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The Five Golden Minutes in Sales Part 2

The

Round Table

Interacting with the four communication types

by Rick Smith

I

n part one of “The Five Golden Minutes in Sales,” we took a look at the fact that the words we speak account for only 7 percent of what we communicate. We learned that tonality accounts for 38 percent of our communications and body language accounts for 55 percent. Each of these three elements provides a library of options to draw upon. The real magic of communication comes from knowing when to use which words, what tonality to apply to them, what body language to add to them — and with whom — in order to truly connect and build trust. The other half of the communication equation is possessing a working understanding of the four basic personality types. Each personality type addresses communications differently with regards to how they process information, the words they use, the level of emotion expressed, their rate of speech and what makes them reach a decision. The Driver Personality — Focuses on results, feels best when in control, prefers to tell others what needs to be done and likes to make decisions quickly. When communicating with Drivers, it works best to keep the meeting focused on the project and the bottom line, keeping things brief and to-the-point. Start out by September/October 2014

quickly interviewing a Driver, seeking to identify what he or she would like to see accomplished. Limit options to two while providing a short list of benefits and rationales for both options. Example: “We can accomplish either of these, and here are the benefits, tradeoffs and costs for both.” Allow the driver to make the choice knowing that either choice is a good one. Do not ever over-promise anything. It is best that you under-promise and over-deliver. The Analytical Personality — Focuses on facts and logic, is careful not to commit too quickly and acts only when the payoff is clear. It is important to set an upfront contract (agreed-upon meeting agenda) with an Analytical, or an hour later you might feel you have been going in circles with no concrete decision made. Example: “John, how would it be if you shared with me your thoughts on the project, then allowed me to ask a few questions so I can provide you with a few options? Would an hour work for you?” With the Analytical it is important to do your prep work and be ready to discuss 10 different options, even though you might only touch on three. Responding quickly to a multitude of questions and options will contribute to the Analytical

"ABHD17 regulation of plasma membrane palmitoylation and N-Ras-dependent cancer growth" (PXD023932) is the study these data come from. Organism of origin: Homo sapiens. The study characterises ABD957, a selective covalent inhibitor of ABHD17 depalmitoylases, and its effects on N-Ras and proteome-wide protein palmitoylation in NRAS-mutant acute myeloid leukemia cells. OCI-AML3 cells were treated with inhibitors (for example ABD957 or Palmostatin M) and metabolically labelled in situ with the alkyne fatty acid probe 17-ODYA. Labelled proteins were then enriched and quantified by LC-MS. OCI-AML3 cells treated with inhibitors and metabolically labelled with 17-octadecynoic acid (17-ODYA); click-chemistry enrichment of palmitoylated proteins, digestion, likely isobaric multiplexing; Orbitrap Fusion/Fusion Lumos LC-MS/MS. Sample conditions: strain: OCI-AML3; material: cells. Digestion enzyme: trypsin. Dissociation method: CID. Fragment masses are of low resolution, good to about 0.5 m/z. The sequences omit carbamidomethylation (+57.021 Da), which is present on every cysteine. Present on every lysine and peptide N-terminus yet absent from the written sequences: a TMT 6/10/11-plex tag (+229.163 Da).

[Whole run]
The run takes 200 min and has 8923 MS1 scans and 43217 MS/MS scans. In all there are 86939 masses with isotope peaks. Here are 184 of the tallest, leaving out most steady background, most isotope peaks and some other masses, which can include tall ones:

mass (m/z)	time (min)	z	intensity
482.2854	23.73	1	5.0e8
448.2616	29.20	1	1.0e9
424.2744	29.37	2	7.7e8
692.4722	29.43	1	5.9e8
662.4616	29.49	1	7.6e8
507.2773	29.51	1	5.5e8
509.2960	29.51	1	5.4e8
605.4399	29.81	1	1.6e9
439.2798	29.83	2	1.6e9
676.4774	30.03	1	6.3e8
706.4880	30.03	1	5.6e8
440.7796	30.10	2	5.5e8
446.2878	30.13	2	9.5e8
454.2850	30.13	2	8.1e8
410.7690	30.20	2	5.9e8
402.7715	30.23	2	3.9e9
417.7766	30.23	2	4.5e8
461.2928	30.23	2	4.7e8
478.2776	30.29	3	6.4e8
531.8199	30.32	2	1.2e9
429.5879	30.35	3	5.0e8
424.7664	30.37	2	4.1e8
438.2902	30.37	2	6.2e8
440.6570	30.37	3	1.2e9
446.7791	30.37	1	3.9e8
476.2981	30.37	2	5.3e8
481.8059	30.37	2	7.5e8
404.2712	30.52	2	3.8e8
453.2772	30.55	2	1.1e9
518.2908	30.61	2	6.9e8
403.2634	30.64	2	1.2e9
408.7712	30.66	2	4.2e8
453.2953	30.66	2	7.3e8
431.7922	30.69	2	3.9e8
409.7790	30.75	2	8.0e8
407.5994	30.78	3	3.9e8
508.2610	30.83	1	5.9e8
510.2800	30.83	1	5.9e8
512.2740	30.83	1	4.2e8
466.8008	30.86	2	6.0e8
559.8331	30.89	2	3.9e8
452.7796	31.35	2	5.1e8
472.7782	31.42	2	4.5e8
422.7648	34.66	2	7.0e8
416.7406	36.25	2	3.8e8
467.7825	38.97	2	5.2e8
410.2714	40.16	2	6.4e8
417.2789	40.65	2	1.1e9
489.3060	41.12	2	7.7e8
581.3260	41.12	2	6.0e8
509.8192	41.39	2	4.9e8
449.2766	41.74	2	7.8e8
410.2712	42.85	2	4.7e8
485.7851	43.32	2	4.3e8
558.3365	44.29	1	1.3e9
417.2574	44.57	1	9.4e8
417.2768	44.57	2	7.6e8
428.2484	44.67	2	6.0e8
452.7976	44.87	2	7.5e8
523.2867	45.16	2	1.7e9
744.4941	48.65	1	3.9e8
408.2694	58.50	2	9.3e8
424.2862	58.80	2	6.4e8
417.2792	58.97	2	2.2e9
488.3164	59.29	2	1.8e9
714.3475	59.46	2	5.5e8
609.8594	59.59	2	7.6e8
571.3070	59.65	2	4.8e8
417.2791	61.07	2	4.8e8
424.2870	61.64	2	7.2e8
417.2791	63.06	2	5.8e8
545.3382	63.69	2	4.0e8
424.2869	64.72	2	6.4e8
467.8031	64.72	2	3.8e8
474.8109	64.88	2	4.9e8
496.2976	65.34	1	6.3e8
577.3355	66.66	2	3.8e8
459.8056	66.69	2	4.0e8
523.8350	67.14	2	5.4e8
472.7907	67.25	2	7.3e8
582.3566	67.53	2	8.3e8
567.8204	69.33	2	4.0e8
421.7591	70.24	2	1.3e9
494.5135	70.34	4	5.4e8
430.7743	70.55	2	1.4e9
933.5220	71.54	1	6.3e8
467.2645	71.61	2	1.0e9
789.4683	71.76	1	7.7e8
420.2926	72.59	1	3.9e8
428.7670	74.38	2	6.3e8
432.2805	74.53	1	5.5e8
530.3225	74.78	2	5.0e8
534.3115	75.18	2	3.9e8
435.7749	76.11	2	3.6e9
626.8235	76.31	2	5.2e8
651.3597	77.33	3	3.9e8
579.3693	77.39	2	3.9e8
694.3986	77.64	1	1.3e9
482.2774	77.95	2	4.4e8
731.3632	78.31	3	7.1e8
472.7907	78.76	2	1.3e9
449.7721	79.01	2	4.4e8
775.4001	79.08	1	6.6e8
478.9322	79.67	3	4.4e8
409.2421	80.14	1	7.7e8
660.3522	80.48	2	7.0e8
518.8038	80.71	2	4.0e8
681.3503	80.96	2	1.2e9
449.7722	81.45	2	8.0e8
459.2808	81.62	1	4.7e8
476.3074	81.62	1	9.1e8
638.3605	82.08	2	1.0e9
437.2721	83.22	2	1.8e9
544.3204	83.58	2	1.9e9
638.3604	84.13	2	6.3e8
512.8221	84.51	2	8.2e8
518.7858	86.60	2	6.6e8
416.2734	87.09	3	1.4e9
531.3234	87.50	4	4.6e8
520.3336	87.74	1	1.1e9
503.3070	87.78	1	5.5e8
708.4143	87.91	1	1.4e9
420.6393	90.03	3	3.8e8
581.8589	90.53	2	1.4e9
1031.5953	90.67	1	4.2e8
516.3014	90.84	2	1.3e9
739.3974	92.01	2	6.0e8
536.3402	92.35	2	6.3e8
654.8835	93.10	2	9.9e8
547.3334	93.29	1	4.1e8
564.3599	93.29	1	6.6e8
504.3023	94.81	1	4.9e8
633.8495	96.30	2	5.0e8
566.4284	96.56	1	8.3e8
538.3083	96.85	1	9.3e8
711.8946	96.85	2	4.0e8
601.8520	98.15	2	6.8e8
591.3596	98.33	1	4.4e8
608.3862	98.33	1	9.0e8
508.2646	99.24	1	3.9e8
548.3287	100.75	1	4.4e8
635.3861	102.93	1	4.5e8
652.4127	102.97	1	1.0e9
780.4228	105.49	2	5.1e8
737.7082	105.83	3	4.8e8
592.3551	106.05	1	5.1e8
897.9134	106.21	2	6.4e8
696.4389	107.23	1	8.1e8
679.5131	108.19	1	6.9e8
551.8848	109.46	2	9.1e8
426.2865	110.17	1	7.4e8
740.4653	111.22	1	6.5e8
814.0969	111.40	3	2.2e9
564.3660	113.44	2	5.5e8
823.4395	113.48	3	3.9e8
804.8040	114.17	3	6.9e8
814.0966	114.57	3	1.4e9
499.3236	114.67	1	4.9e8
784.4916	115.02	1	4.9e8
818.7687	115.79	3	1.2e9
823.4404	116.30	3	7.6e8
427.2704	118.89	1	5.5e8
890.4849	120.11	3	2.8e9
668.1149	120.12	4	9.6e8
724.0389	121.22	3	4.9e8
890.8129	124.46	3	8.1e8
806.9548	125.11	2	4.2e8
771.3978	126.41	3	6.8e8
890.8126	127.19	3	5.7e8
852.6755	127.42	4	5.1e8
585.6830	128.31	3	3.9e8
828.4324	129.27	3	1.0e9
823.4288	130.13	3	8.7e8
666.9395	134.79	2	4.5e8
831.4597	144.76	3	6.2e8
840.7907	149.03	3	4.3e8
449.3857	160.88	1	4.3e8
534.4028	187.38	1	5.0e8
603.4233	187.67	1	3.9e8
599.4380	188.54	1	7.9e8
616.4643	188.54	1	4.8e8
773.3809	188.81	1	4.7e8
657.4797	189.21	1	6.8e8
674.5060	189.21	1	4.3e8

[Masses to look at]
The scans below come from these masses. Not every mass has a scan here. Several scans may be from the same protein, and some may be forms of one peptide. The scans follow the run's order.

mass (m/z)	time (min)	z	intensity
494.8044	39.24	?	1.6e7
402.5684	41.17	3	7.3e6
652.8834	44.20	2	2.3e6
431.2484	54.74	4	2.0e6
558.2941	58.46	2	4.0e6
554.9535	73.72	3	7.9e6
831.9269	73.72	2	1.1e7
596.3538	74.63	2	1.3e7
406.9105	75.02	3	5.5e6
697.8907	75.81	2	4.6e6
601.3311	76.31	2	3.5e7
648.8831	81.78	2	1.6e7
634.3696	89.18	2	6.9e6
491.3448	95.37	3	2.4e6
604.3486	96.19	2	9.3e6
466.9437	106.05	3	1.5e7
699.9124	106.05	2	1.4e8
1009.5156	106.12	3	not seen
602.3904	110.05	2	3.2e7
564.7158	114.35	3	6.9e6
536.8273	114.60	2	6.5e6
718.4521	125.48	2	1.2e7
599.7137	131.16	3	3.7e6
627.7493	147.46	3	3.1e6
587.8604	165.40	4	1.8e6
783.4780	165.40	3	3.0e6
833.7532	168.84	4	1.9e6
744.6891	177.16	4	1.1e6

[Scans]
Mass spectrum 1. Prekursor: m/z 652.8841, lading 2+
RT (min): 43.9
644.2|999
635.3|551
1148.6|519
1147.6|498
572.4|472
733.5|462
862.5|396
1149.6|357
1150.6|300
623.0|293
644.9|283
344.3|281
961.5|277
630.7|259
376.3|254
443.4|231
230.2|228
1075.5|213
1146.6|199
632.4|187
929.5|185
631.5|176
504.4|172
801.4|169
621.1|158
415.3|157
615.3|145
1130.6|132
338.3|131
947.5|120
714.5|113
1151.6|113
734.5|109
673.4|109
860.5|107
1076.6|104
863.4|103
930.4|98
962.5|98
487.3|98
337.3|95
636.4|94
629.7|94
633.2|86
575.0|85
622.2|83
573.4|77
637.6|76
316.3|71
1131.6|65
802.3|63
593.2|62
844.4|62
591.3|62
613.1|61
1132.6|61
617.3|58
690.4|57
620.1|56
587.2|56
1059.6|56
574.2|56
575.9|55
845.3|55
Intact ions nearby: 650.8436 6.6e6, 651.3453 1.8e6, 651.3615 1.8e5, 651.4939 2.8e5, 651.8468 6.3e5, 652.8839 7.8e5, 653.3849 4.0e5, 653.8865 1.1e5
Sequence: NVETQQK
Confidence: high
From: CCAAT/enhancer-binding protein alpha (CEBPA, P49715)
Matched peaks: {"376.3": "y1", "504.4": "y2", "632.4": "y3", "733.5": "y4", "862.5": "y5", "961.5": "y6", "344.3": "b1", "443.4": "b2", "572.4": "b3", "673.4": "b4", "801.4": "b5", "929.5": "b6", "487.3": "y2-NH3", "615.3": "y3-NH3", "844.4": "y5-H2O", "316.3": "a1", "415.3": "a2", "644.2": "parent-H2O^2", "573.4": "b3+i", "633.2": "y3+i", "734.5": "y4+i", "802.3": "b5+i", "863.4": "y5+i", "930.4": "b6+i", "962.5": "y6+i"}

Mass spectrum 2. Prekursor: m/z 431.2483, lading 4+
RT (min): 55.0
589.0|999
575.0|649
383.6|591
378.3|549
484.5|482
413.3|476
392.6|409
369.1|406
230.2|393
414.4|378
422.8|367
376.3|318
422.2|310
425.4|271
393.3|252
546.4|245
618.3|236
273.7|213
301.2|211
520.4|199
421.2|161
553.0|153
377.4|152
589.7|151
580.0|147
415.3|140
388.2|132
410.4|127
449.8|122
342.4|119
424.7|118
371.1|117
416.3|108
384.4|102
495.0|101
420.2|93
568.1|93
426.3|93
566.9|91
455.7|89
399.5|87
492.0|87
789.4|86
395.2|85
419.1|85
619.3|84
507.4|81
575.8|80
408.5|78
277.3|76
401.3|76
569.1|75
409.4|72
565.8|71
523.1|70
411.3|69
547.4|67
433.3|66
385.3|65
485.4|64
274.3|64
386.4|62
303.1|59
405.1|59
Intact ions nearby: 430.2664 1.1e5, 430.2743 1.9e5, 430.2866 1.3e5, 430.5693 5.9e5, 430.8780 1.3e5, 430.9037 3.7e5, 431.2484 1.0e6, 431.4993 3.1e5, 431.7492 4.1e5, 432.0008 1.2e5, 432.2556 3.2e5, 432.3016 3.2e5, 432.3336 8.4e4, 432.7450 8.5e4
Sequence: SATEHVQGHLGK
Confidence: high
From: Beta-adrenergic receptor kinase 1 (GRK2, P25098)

personality’s confidence, which in turn leads to a quicker decision. Remember, Analyticals love facts and figures. If you have them, their confidence levels go way up because they know that you know your stuff. The Expressive Personality — ­ Focuses on sharing of ideas, dreams, feelings and motivation by excitement and enthusiasm. Expressive people are very creative and have the ability to provide a multitude of great ideas with great enthusiasm, although many times they require the assistance of someone who can pull their ideas into a game plan to complete the project. Expressive personalities love to socialize, which is a key element in expressing their ideas. For this reason you will find it very important to balance the socializing needs with time management and finalizing a decision. You will know when you have arrived at the golden plan when the Expressive’s enthusiasm goes to new heights. A satisfied Expressive customer will prove to be one of your best salespeople. The Amiable Personality ­­— Focuses on being a good listener and communicating trust and confidence. The amiable personality is easygoing and likes things that are non-threatening and friendly. You should provide support to an Amiable by acknowledging that you understand what he or she is sharing. Cooperate to achieve agreement. Amiable personalities love to socialize … a lot. So plan for extra time, and if you are a good listener, you will become one of their favorites and the relationship will grow. Keep in mind that like the Expressive personality, they prefer feelings over dealing with details and hard numbers, so be quick and touch lightly on the numbers when you need to. They can also be a little wishyPOND Trade Magazine 53